The RSPB’s Feeble Commitment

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There have been several comments over the latest release of the RSPB conservation cull statistics for 2015/16. In their continuous efforts to ‘build bridges’ with a bird charity guilty of massive misappropriation of members funds, I was disappointed to see shooting and conservation organisations applauding these figures. A table of record which confirms the RSPB’s feeble commitment to the control of predatory species.

The table serves two conflicting purposes, yet the RSPB seem to show no embarrassment over this. On one hand, it confirms the Society’s admission that some creatures need controlling. Not just predators but also ruminants such as deer. On the other hand, the table demonstrates the Society’s pathetic application of that principle.

None is more glaring than the statistic for grey squirrels. Just 13 culled across 2 reserves all year? How does that stack with this statement made in May 2015 regarding the protection of red squirrels? You can read the complete statement here

Stuart Housden, Director of RSPB Scotland, said: “We are in the privileged position of owning and managing more than 80 nature reserves across Scotland, and we already posses a huge responsibility for delivering on the conservation of our native red squirrels. We have been very impressed with the work of the Saving Scotland’s Red Squirrels project, as it represents what we believe is the very best chance of preventing the extinction of this species on the British mainland. We are really pleased not only to be joining forces with the member organisations to help contribute to this important work, but also to commit hard-won charitable funds to this excellent project. We are looking forward to a very productive and constructive partnership.”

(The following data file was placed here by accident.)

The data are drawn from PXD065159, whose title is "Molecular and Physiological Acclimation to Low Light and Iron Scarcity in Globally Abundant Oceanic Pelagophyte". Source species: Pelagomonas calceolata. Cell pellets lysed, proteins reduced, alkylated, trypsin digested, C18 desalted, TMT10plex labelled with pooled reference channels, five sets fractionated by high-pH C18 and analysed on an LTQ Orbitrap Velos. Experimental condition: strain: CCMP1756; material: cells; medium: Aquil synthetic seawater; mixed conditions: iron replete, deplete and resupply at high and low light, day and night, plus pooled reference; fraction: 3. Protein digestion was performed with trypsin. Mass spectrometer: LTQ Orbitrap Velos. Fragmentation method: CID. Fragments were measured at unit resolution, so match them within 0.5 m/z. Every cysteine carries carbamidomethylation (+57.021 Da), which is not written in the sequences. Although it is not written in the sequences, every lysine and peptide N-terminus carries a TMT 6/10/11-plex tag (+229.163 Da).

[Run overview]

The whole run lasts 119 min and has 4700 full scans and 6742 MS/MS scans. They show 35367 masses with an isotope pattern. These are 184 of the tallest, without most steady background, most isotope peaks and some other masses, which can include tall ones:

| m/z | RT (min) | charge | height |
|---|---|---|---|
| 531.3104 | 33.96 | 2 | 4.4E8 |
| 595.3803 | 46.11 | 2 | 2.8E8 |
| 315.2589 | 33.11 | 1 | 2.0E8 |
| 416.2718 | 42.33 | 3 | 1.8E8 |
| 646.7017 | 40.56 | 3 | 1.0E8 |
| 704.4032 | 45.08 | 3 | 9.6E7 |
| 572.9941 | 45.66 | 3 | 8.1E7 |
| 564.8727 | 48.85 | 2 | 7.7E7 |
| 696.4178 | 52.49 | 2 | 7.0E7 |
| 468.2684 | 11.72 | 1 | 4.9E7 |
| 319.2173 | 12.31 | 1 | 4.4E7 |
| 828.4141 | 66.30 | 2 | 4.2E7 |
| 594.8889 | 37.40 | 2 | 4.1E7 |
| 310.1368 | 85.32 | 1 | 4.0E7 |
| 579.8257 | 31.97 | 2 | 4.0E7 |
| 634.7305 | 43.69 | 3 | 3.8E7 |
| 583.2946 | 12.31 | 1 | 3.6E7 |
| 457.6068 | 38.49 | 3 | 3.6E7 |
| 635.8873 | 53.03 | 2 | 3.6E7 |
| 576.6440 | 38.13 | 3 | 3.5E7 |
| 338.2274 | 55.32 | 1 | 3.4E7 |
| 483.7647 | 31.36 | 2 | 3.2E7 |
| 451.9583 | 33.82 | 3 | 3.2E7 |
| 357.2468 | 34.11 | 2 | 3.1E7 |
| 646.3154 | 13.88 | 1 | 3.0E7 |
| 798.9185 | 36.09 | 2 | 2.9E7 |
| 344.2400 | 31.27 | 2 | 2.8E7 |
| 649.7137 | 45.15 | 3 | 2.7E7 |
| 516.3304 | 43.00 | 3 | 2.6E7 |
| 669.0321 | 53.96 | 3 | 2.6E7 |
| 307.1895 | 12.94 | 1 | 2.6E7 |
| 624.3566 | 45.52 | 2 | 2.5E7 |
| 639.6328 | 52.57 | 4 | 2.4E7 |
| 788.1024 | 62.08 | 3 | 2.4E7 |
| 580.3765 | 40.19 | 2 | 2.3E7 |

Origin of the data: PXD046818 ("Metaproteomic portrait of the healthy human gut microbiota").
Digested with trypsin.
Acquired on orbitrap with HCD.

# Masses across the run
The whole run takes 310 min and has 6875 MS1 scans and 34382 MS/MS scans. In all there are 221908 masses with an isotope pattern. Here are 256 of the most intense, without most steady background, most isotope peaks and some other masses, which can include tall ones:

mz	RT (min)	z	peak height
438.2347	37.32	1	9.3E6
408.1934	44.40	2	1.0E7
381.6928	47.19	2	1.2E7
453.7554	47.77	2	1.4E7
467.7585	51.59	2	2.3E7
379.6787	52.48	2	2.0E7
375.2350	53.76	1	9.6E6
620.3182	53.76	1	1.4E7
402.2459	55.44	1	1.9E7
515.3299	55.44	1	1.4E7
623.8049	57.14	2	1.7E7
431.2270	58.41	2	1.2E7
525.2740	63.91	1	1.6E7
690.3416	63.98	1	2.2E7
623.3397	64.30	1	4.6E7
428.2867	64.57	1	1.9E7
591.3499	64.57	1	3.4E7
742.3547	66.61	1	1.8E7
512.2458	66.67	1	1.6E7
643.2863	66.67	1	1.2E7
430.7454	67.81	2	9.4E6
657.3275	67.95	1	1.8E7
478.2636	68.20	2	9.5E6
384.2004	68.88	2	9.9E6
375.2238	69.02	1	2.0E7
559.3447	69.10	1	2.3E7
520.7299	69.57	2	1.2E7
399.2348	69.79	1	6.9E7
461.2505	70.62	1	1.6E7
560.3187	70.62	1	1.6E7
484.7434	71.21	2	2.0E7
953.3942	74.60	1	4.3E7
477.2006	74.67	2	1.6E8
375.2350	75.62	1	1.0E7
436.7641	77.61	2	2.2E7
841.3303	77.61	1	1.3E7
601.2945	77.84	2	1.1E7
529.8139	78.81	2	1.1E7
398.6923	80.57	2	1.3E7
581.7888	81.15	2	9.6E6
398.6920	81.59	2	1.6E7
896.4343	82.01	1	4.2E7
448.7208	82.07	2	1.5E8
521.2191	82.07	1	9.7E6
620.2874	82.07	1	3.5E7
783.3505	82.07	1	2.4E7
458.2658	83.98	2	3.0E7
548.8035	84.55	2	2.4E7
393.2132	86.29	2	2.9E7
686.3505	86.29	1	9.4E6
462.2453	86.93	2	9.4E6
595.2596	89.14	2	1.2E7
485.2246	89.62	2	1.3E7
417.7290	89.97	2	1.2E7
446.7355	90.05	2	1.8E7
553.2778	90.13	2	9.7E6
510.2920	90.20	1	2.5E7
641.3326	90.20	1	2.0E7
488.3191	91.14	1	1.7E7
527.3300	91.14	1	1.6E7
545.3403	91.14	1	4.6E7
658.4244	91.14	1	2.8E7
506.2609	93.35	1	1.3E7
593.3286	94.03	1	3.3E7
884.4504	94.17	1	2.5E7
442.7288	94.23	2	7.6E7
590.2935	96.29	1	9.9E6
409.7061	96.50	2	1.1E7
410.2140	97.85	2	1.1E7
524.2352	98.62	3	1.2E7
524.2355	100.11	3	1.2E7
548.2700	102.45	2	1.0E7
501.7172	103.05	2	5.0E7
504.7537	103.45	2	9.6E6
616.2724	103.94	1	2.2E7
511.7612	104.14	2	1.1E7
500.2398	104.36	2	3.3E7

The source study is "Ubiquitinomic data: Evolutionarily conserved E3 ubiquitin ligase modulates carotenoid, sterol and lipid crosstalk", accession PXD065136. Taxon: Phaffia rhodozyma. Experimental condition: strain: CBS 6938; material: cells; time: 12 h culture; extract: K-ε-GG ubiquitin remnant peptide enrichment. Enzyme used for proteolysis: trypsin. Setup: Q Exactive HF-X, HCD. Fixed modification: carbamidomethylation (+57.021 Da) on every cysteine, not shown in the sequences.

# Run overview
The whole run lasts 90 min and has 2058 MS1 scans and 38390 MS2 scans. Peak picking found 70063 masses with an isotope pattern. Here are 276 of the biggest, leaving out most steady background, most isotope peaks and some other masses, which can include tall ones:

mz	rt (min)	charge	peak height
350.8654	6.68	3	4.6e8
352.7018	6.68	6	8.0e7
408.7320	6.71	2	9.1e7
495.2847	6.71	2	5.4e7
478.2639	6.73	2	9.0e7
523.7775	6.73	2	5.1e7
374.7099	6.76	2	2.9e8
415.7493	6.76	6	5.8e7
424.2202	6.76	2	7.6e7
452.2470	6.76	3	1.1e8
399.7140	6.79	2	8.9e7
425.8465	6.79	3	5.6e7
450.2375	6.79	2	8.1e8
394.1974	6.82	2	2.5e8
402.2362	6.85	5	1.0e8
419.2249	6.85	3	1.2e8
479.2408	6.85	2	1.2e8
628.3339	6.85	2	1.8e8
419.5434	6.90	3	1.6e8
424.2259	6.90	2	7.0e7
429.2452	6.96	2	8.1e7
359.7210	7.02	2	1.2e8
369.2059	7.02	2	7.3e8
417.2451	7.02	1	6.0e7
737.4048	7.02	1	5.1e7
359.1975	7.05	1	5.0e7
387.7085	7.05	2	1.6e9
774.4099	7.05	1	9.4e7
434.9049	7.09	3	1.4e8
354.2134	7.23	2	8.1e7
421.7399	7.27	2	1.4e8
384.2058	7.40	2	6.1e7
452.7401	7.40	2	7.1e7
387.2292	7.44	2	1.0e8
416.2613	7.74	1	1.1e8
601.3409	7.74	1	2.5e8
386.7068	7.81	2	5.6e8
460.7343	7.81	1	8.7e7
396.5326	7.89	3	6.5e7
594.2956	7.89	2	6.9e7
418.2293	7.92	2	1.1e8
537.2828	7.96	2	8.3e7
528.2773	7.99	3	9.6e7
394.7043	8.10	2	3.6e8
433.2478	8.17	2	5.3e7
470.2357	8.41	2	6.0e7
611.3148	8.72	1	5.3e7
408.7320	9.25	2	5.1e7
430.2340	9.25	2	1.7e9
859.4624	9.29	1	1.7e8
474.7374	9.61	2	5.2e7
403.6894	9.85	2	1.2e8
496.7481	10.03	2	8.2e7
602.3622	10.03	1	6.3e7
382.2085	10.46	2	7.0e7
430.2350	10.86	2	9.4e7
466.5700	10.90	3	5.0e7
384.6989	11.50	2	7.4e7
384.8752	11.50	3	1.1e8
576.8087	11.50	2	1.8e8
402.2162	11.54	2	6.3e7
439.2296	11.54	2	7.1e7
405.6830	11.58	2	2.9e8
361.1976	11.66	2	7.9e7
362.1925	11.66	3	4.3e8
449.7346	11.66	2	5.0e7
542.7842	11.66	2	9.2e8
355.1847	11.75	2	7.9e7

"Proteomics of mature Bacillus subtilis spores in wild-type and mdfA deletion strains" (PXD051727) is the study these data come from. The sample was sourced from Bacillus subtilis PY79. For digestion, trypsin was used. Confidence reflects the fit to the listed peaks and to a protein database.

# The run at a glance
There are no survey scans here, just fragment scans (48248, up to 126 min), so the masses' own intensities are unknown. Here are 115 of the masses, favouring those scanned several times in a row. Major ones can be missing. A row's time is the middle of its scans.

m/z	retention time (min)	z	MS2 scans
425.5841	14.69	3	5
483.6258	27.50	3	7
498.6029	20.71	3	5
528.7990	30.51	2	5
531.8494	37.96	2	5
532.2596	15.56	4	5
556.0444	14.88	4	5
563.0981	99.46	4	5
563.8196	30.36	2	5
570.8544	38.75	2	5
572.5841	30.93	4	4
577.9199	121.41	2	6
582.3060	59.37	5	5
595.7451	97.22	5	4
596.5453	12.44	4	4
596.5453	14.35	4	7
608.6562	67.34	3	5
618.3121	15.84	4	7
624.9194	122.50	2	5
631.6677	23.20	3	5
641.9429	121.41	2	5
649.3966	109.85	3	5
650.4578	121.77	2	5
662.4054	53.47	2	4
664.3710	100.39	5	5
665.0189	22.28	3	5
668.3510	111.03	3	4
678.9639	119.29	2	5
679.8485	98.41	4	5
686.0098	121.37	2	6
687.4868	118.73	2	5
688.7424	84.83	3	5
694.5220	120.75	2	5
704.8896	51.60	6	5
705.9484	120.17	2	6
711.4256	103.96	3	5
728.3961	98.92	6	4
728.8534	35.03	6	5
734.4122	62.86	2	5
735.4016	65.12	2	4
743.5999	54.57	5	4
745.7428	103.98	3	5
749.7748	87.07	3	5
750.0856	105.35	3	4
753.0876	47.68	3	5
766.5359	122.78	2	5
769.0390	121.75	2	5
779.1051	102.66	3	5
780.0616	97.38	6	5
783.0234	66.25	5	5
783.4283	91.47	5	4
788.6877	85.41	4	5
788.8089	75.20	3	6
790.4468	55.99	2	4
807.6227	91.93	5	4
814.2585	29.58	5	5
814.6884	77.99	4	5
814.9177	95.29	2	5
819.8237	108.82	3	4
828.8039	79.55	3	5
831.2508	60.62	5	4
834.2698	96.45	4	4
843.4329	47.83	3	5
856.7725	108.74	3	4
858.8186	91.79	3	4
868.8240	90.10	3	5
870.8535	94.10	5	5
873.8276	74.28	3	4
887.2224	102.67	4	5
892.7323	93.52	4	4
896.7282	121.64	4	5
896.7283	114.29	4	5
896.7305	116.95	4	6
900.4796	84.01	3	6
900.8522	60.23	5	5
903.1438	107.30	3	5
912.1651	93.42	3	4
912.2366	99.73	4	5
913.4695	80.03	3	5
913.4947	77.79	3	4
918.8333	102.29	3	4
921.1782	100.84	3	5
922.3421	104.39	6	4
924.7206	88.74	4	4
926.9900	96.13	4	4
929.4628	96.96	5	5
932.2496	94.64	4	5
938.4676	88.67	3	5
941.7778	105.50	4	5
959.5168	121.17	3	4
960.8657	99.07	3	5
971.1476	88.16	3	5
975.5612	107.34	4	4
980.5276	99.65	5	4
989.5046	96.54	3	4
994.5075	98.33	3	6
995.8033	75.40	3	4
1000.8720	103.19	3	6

How, too, can the RSPB get behind a respectable attempt to stem the grey tide in Scotland yet ignore the damage Sciurus carolinensis wreaks on its other (non-Scottish) reserves. Bark stripping, egg and chick predation; including ground nesting birds (their excuse for culling foxes and gulls). It stuns me, to be honest, that a bird protection charity is happy to pay lip service (13 dead grey squirrels over 80 Scottish reserves is clearly lip service) yet fail to protect birds across the other massive national estate they manage other than by erecting fences. Which won’t keep out squirrels. Grey squirrels are at plague proportions in Britain. Even the Government recognize this. I only shoot over 3000 acres, which probably only includes 400 acres of woodland and I can shoot 13 greys in a weekend without making a dent.

Now, forgive my cynicism but those deer numbers? Could they be more relative to the price of venison than the need to ‘restore woodland’? Just saying. I saw a couple of Twitter comments today, too, about the fact that while the RSPB openly declares its culling of foxes it meets with no sanction from its members. How many RSPB reserves will have hooded AR types terrorizing their entrance gates following this press release? None, of course. The ‘anti’s’ will find a self-serving way of justifying the RSPB paying for mercenary foxing rifles (that’s you and me, guys and girls) to protect species which badgers also shred to pieces every night under full protection of the Wildlife acts. Funny old world, isn’t it?

Look again, though, at the numbers. Less than one fox per day (night?) culled across the RSPB’s entire national estate? Don’t bother guys … you’re just pissing in the wind.

Oh well, I expect the venison (or shooting rights) sales will pay for a few more bird boxes and ‘give nature a home’? I would suggest, though, that they make them squirrel proof.

© Ian Barnett, Wildscribbler, September 2017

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